Health and work update at 4 March 2024

  1. National initiatives to promote health and work


Last Autumn the UK Government consulted on proposals aimed at increasing employers’ use of occupational health services[1], and by HM Treasury and HMRC to explore the role of tax incentives to boost occupational health provision by employers[2].  This could make a difference, for example if HMRC rules change such that employers might fund some assessment and treatment to enable a return to work, without the employee being liable for tax where this is currently seen as a benefit in kind.

The Government have now appointed a new Occupational Health Taskforce to improve in-work sickness and reduce numbers of people falling out of work due to ill health[3].  This group is led by Dame Carol Black, who has been advising Government on work and health over the last two decades, and comprises senior figures within Occupational Health, including Dr Steve Boorman CBE, who is Chair of the Council for Work and Health and also leading NHS England’s Growing Occupational Health and Wellbeing Together strategy[4].

With an estimated 1.8 million workers reporting work-related ill health in 2022/23, successive governments have long been concerned about long-term sickness.  The Task Force met for the first-time last week.  It is expected that outputs of the task force will be reported over the coming months.

As can be seen from the Government’s press release on the Occupational Health Taskforce, only 45% of workers in Britain currently have access to some form of Occupational Health service, and just 28% of employers in Britain provide some form of occupational health, with large employers (89%) nearly three times more likely than Small-Medium Enterprises (SMEs) (28%) to do so.

  1. Pilot occupational health provision to small & medium sized enterprises

Trials are underway to help SMEs with the costs of workplace health assessments for their employees, offering eligible SMEs an 80% discount on workplace health assessments for all their employees.  A private sector workplace health provider would do this assessment.  Safe Effective Quality Occupational Health Service (SEQOHS) is the industry standard for occupational health services in the UK, and on the SEQOHS website employers can find information on accredited providers[5].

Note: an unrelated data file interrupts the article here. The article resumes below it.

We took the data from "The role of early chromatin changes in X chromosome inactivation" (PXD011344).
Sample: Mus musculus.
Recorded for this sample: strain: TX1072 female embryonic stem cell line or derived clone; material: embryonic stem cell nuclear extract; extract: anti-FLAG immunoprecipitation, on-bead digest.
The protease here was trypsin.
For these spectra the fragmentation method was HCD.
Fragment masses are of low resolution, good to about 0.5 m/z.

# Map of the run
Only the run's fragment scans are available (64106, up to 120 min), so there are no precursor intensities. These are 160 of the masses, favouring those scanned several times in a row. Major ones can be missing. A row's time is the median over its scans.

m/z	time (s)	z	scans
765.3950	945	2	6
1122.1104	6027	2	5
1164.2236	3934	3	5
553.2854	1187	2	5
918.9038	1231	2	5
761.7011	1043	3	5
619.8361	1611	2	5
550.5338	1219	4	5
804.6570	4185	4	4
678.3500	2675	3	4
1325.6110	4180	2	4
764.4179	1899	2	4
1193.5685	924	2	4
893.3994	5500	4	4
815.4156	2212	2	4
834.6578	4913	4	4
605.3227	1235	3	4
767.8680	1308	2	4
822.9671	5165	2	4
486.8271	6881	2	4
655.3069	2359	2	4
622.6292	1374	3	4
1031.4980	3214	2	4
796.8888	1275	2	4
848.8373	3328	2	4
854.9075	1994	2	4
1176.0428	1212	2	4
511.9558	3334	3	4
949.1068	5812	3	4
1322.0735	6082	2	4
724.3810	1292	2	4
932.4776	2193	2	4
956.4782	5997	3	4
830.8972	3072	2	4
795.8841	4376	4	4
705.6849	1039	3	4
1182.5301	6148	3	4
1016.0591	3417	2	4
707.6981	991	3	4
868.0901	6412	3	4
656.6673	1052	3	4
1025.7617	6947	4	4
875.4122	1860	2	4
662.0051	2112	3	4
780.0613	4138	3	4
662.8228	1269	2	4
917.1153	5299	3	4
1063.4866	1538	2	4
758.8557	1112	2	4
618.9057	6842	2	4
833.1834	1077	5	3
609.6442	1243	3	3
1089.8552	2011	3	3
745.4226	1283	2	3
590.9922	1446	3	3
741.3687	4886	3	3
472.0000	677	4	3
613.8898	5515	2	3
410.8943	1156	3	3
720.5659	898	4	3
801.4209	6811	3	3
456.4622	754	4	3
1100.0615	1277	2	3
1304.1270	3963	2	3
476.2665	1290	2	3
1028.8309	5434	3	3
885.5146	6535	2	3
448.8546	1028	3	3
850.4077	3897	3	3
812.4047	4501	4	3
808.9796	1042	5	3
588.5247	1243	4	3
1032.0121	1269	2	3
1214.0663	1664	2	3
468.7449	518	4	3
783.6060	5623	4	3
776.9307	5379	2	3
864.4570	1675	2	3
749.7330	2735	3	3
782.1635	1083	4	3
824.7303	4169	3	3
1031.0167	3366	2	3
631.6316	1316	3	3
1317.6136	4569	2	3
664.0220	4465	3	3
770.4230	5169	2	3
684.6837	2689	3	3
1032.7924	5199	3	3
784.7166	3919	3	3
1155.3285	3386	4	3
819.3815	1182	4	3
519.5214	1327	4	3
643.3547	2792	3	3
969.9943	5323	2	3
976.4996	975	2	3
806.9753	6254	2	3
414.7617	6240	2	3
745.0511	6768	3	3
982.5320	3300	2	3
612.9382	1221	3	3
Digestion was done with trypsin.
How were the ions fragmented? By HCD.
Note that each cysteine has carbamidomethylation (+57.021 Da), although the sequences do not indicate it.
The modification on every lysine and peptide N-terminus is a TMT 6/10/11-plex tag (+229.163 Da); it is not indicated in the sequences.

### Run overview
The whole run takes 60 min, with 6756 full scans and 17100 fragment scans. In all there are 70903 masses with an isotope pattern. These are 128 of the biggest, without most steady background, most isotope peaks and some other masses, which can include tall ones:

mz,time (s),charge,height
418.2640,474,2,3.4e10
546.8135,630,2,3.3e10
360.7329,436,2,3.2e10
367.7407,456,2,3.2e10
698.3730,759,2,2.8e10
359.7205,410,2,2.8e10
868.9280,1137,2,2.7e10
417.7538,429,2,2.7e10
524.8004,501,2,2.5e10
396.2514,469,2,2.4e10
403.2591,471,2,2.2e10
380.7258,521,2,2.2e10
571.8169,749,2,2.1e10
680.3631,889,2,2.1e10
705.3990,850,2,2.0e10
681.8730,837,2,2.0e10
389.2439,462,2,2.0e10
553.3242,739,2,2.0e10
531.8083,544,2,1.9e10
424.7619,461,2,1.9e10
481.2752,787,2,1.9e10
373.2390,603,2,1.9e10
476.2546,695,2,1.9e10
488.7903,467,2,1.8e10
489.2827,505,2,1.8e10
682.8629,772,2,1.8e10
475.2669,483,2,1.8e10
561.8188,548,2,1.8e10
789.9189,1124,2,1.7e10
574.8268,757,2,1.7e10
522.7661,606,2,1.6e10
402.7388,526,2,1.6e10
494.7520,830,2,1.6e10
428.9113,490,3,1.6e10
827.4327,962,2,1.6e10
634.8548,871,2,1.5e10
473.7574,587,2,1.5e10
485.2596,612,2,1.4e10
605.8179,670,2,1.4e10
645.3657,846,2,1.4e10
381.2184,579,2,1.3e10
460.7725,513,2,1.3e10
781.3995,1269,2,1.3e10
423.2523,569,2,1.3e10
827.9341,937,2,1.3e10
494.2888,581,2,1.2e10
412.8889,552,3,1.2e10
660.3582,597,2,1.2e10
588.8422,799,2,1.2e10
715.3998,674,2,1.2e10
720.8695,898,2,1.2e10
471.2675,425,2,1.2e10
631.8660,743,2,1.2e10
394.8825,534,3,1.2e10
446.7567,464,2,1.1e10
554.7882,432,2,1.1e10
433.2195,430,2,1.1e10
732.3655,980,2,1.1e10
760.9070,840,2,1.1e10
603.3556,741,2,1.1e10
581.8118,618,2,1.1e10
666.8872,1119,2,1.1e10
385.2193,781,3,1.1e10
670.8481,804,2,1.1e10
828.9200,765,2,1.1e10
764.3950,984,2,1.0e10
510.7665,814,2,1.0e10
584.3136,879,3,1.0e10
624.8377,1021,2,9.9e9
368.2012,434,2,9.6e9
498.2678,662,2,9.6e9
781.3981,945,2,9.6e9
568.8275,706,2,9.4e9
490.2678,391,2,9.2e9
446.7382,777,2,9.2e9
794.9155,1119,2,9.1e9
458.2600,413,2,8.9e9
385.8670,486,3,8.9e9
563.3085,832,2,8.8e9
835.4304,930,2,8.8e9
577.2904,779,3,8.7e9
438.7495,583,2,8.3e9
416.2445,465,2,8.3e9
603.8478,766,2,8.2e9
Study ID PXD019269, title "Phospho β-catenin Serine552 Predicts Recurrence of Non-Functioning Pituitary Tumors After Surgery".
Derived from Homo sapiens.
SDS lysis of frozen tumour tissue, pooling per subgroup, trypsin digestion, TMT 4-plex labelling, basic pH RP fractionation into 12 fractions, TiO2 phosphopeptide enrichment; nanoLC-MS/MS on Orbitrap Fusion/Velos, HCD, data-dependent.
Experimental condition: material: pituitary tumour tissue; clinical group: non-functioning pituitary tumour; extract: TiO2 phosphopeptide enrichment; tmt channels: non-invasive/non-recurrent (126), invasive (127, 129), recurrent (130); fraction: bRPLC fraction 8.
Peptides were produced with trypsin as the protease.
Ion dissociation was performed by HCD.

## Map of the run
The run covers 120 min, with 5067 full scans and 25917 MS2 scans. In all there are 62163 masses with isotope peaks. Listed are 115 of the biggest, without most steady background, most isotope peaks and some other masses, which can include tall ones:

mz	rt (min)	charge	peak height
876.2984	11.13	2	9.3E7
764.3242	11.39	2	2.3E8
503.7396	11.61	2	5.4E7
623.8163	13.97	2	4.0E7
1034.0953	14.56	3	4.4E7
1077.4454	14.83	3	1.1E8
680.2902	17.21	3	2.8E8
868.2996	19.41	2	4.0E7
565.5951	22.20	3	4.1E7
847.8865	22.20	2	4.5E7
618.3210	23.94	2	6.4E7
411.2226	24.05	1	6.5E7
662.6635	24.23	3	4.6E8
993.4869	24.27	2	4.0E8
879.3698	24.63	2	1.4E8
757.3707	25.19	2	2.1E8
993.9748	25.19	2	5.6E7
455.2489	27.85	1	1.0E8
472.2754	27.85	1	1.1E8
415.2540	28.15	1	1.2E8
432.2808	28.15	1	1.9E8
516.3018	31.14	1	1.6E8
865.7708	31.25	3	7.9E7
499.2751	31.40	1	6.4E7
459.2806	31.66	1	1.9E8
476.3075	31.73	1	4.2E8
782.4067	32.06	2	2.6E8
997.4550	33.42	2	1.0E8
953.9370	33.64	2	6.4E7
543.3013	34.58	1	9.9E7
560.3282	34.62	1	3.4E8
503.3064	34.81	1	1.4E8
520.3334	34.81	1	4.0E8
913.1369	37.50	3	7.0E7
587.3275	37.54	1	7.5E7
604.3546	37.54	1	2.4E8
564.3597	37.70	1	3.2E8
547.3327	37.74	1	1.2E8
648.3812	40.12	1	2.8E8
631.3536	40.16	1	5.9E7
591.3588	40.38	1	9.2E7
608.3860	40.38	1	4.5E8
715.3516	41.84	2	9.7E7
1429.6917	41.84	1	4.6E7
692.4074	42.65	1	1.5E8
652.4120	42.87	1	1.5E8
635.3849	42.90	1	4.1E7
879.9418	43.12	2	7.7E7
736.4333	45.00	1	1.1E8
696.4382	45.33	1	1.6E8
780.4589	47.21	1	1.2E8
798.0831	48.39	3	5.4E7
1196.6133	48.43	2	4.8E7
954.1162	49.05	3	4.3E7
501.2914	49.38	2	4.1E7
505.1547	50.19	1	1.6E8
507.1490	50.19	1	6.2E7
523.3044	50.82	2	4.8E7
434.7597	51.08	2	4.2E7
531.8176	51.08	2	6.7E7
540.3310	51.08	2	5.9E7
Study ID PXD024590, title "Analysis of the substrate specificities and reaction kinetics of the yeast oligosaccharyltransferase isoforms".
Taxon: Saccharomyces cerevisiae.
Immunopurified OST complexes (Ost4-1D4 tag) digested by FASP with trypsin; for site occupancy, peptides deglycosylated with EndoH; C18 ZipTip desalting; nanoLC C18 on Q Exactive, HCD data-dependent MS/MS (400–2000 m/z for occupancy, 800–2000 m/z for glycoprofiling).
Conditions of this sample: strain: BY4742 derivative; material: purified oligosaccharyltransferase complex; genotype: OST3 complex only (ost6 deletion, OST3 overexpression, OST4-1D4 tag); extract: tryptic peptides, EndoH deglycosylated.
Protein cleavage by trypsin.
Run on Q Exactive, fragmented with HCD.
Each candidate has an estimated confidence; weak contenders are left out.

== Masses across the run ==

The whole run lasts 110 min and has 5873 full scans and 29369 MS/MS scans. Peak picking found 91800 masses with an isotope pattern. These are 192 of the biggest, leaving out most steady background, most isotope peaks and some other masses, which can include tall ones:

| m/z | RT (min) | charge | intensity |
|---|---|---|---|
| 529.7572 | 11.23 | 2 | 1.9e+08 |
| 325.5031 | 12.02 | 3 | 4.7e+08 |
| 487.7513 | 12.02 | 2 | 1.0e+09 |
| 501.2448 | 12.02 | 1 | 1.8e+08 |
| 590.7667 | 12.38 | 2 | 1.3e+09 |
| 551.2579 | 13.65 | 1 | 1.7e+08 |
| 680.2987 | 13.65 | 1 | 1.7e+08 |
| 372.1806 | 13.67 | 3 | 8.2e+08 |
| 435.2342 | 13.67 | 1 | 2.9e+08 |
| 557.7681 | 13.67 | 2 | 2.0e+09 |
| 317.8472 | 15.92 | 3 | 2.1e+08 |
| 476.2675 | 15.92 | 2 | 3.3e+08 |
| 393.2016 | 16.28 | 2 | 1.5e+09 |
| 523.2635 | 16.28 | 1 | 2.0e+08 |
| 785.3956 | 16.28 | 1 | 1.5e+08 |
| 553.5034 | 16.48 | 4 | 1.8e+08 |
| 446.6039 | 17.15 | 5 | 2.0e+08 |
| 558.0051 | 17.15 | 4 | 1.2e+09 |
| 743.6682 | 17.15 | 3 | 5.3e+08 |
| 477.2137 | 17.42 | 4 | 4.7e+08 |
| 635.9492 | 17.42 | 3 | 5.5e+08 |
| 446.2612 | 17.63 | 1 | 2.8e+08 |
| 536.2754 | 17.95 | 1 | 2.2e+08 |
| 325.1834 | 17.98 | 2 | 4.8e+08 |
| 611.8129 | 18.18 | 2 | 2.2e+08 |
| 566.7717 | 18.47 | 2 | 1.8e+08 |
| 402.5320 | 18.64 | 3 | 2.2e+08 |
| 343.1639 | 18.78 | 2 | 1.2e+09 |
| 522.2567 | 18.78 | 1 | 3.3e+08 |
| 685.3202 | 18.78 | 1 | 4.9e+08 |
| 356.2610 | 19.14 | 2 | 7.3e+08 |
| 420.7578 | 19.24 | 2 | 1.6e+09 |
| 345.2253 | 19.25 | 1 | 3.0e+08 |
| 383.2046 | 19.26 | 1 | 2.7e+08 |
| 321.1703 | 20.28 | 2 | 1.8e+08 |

1. Carers’ leave

In our day-to-day work in occupational health, we speak with many employees who have caring responsibilities; sometime the “sandwich generation” with care for children and elderly parents. We have seen an impact of these responsibilities on some employees, and the need to balance these with work commitments.  Employment law changes from 6th April 2024 will include the right to unpaid carer’s leave; this would be for one week every 12 months[6].  The right to a reasonable amount of time off to deal with an emergency continues, as set out in Government guidance[7].

Dr Robin Cordell


Consultant Occupational Physician

Deputy Chair, Council for Work and Health

4 March 2024

[1] Government consultation on widening access to occupational health services at:

[2] Government consultation aimed at employers to explore the role of tax incentives to boost occupational health provision by employers at:

[3] New occupational health taskforce to tackle in-work sickness and drive down inactivity at: New Occupational Health Taskforce to tackle in-work sickness and drive down inactivity – GOV.UK (

[4] NHS England growing occupational health and wellbeing together strategy at:

[5] SEQOHS at:

[6] Government guidance on carer’s leave from 6 Apr 2024 at:

[7] Time off for family and dependants at: